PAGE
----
What Did That Sign Say?

wrong turn sign
(Wrong Turn OK) Image by jurvetson

The signs are everywhere….if you look, and remember to follow through.

Encarta defines memory as: the ability … to retain learned information and knowledge of past events and experiences and to retrieve that information and knowledge. Granted, I’m middle aged (which means that most of my family and friends are as well), but memory issues seem almost like an epidemic. This has me wondering about the various layers of memory.

I understand that aging (especially after menopause) brings challenges regarding memory. And, there are probably aspects that are beneficial. For example, realizing that I am more forgetful can encourage me to be more present and aware of consciously tending to something – since I probably won’t remember later. But, these are the lighter layers of memory. What about significant events and experiences in our lives?

There is a saying by Thomas Szasz: The stupid neither forgive nor forget; the naïve forgive and forget; the wise forgive, but do not forget. As I continue to heal and forgive, I have held onto that guidance. But, I’m wondering: How do we truly let go, move on, and remember with loving kindness?

There are some that would argue that being naïve is more beneficial because the only way to truly let go is to no longer have any imprint or memory of whatever we are forgiving. However, if we rely on forgetting as a barometer for forgiveness, then we also put ourselves at risk for denial, avoidance, and a lack of acceptance for reality.  Being naïve involves an immaturity and lack of awareness which does not necessarily translate into forgetting. Is it really naïve to forget or simply selective memory?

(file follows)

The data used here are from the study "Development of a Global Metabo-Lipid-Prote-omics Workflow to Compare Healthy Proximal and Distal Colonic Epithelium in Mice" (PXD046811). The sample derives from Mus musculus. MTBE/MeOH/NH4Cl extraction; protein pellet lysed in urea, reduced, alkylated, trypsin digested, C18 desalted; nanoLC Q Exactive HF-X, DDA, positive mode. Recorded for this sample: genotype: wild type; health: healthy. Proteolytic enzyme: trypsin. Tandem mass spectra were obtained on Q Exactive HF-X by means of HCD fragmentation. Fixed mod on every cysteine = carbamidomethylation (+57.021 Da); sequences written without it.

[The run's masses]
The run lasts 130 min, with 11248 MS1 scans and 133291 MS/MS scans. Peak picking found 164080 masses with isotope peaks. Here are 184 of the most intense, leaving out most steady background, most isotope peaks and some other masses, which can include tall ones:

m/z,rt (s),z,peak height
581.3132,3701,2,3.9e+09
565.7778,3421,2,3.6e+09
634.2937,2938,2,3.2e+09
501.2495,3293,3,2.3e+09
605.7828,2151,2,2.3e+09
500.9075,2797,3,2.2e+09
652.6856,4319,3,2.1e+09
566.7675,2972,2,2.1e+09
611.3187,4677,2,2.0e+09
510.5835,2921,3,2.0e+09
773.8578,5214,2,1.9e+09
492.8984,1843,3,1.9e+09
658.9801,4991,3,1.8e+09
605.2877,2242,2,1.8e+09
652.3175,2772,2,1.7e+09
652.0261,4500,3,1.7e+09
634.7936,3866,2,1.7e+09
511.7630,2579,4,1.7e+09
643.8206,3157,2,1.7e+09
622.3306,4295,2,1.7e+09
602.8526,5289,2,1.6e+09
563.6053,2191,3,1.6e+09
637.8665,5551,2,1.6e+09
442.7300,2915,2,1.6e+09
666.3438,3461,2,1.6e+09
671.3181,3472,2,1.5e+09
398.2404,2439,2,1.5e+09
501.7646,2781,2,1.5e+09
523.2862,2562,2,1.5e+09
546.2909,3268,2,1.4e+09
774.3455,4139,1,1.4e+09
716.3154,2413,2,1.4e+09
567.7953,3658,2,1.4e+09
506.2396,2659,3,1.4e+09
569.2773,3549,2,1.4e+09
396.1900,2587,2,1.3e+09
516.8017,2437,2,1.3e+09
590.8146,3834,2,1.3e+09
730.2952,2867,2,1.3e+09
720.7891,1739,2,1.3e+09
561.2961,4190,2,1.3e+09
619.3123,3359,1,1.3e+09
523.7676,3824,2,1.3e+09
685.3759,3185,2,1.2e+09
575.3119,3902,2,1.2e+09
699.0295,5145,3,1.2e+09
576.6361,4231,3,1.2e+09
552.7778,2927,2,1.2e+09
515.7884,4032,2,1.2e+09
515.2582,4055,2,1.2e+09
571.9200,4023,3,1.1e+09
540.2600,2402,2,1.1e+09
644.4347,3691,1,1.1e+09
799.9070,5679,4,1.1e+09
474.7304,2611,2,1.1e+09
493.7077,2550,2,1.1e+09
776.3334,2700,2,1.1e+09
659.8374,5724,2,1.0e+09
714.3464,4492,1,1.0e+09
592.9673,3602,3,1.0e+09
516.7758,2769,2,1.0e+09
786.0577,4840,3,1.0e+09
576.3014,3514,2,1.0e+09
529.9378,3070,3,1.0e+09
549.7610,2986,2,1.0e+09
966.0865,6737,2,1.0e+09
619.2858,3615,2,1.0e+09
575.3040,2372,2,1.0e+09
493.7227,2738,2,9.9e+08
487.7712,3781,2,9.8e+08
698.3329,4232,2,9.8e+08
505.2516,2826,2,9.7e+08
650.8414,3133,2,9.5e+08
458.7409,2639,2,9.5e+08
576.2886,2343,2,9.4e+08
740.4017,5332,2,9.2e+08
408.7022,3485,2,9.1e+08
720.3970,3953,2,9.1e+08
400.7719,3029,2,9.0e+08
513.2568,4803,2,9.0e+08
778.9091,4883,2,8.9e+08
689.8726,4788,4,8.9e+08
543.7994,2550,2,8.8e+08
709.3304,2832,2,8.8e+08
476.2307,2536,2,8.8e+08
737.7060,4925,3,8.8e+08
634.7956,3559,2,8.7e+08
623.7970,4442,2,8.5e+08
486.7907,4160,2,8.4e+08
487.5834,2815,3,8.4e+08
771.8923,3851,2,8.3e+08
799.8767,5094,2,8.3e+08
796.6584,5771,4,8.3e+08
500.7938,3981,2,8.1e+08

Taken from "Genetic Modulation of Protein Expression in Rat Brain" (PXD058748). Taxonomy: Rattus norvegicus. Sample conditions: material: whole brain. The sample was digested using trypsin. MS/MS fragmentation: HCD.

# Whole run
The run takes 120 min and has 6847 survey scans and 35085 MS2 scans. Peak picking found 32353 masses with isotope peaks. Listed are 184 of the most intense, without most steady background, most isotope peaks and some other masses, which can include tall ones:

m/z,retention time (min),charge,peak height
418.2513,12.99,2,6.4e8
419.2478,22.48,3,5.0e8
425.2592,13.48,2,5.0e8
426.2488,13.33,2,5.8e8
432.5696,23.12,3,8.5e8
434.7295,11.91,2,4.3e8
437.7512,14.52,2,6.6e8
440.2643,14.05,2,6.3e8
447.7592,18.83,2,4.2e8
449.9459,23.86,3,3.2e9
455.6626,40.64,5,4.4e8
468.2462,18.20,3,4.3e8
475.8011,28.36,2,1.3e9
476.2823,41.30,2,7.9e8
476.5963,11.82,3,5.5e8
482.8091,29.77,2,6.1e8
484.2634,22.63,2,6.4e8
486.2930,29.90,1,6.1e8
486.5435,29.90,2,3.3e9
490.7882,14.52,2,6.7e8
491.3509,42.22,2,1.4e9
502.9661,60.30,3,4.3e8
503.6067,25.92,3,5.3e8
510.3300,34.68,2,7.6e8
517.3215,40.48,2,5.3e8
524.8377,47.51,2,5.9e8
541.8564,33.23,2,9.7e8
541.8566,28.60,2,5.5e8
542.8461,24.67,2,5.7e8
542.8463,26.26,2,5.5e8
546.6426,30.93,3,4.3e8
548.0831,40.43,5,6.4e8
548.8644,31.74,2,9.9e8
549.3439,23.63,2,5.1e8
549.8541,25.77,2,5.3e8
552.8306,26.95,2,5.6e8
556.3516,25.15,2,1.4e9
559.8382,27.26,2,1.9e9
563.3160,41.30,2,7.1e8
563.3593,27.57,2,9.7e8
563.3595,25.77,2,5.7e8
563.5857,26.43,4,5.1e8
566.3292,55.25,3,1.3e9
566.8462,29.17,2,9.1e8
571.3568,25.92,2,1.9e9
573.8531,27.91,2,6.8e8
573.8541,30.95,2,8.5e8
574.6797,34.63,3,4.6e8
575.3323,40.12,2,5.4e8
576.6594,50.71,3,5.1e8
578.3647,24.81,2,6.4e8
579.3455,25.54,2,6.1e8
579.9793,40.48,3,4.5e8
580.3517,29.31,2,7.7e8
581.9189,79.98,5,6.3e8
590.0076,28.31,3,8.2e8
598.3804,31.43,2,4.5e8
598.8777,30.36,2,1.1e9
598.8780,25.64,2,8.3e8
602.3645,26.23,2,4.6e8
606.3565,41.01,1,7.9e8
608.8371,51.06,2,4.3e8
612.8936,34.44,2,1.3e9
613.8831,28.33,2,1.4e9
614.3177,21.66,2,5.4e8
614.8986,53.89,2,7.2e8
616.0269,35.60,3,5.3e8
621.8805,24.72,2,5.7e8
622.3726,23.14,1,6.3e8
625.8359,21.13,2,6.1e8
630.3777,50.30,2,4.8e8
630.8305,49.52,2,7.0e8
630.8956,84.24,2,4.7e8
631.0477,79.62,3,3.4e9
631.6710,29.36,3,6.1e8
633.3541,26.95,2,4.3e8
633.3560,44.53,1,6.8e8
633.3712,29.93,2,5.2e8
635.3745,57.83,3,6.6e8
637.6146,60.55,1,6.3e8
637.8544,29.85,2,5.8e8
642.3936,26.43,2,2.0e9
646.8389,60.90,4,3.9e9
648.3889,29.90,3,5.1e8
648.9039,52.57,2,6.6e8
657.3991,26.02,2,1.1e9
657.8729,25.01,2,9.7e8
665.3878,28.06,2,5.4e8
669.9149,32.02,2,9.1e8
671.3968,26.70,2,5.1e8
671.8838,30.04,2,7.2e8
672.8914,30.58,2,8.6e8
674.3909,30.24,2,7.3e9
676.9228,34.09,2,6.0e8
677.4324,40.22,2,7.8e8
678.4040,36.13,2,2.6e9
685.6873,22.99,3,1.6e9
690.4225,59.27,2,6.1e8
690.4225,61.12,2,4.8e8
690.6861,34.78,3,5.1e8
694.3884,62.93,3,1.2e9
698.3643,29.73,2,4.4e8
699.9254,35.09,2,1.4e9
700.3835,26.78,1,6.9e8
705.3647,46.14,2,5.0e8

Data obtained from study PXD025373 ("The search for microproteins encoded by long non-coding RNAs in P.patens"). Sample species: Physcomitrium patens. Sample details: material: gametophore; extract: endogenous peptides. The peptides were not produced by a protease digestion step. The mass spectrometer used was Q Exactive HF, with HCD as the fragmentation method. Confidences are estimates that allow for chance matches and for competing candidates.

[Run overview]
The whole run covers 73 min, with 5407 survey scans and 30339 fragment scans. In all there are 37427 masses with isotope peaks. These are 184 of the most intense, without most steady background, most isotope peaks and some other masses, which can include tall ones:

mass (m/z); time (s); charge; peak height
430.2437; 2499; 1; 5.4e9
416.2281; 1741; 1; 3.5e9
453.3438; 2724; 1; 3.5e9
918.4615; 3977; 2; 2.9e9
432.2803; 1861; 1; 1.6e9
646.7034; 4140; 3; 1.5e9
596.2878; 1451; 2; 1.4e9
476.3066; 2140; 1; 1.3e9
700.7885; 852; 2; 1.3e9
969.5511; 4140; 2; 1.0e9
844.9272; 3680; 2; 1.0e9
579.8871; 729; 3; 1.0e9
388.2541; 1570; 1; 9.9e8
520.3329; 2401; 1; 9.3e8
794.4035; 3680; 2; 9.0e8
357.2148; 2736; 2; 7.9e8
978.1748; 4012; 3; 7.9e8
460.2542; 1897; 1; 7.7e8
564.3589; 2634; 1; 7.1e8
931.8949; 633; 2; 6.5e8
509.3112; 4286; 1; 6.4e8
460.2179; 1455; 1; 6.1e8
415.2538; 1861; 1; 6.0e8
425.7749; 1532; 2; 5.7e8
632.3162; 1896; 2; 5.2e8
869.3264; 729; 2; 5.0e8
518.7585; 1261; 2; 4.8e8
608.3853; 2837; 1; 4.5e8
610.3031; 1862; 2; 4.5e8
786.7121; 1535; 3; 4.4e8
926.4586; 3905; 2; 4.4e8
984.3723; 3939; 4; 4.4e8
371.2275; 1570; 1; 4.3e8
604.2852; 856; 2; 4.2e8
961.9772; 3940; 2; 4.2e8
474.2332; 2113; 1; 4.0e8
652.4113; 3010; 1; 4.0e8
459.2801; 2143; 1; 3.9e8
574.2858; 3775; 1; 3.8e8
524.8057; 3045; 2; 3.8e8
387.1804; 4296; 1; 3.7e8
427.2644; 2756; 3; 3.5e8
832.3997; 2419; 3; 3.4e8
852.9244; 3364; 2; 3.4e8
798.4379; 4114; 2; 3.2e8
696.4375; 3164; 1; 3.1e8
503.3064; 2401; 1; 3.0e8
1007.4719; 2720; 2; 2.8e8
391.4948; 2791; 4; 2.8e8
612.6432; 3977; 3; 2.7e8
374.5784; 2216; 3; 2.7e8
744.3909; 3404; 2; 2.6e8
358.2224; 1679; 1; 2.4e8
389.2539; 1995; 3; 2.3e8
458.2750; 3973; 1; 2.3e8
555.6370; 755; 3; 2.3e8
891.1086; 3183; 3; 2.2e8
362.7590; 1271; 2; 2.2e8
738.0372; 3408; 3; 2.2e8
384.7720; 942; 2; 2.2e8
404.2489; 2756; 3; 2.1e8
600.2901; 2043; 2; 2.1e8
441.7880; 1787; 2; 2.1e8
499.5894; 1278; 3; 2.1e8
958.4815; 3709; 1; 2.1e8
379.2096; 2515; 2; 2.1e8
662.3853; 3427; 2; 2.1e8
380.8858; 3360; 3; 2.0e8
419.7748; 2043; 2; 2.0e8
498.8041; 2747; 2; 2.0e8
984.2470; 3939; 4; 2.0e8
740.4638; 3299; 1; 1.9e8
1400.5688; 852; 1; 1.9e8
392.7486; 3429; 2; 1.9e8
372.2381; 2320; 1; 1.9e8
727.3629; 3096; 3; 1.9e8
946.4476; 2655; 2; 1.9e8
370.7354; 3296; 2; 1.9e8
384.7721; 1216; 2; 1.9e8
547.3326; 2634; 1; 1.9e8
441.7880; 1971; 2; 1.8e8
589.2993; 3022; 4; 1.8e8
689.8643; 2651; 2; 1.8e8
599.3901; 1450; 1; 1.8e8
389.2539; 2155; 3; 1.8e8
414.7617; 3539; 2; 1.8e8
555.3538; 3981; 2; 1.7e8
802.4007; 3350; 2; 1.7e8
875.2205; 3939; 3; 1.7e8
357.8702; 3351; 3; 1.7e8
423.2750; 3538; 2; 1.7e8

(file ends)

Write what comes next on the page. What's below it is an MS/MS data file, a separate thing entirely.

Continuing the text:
Memories are sign posts to our psyches, souls, and spirits. As many – including myself – have said before, forgiveness is about acceptance. How can we accept that which we do not remember? There is plenty of psychological evidence that speaks to the power of blocked memories. In other words, just because we do not remember something does not mean that the experience is not affecting us.

Here’s the thing: Our subconscious is powerful. The more that we keep stashed away in the closet of our psyches, the greater power we give to unconscious decisions and patterns. As someone who is supportive of being present, mindful, and aware, my goal is to live consciously. Growth and healing are centered in facing, observing, and accepting whatever we feel, think, see, sense, and experience. In other words, waking up comes from expanding awareness not limiting it.

Memories can be like emotions. We can’t suppress some while supporting others. There may be aspects to memory that I can’t control, but I can continue to open as widely and fully as possible to my own being.

We are who we are because of our life experience. When someone suggests that being naïve is beneficial to forgiveness, it is like asking me to invalidate and discount my life experience. Life is short enough; I’m not looking to shorten it even more by choosing to forget what happens. Without forgiveness, there is no acceptance, love, light, or kindness. If we forget, then we are letting go of forgiveness too since one cannot survive without the other. If I do forget, then I apologize for having forgotten that which creates who I am and who we all are.

So, I will continue to acknowledge that peace and forgiveness rest in acceptance. I will continue to try to forgive and not forget in an effort to support loving kindness for all. I am grateful for my memories. It doesn’t matter if they are pleasant or uncomfortable; I will try to honor the signs and remember to open to where they take me.

What was this blog about….. oh yeah, memory. Now, if I can just remember to post this.


© Sallie Odenthal 2012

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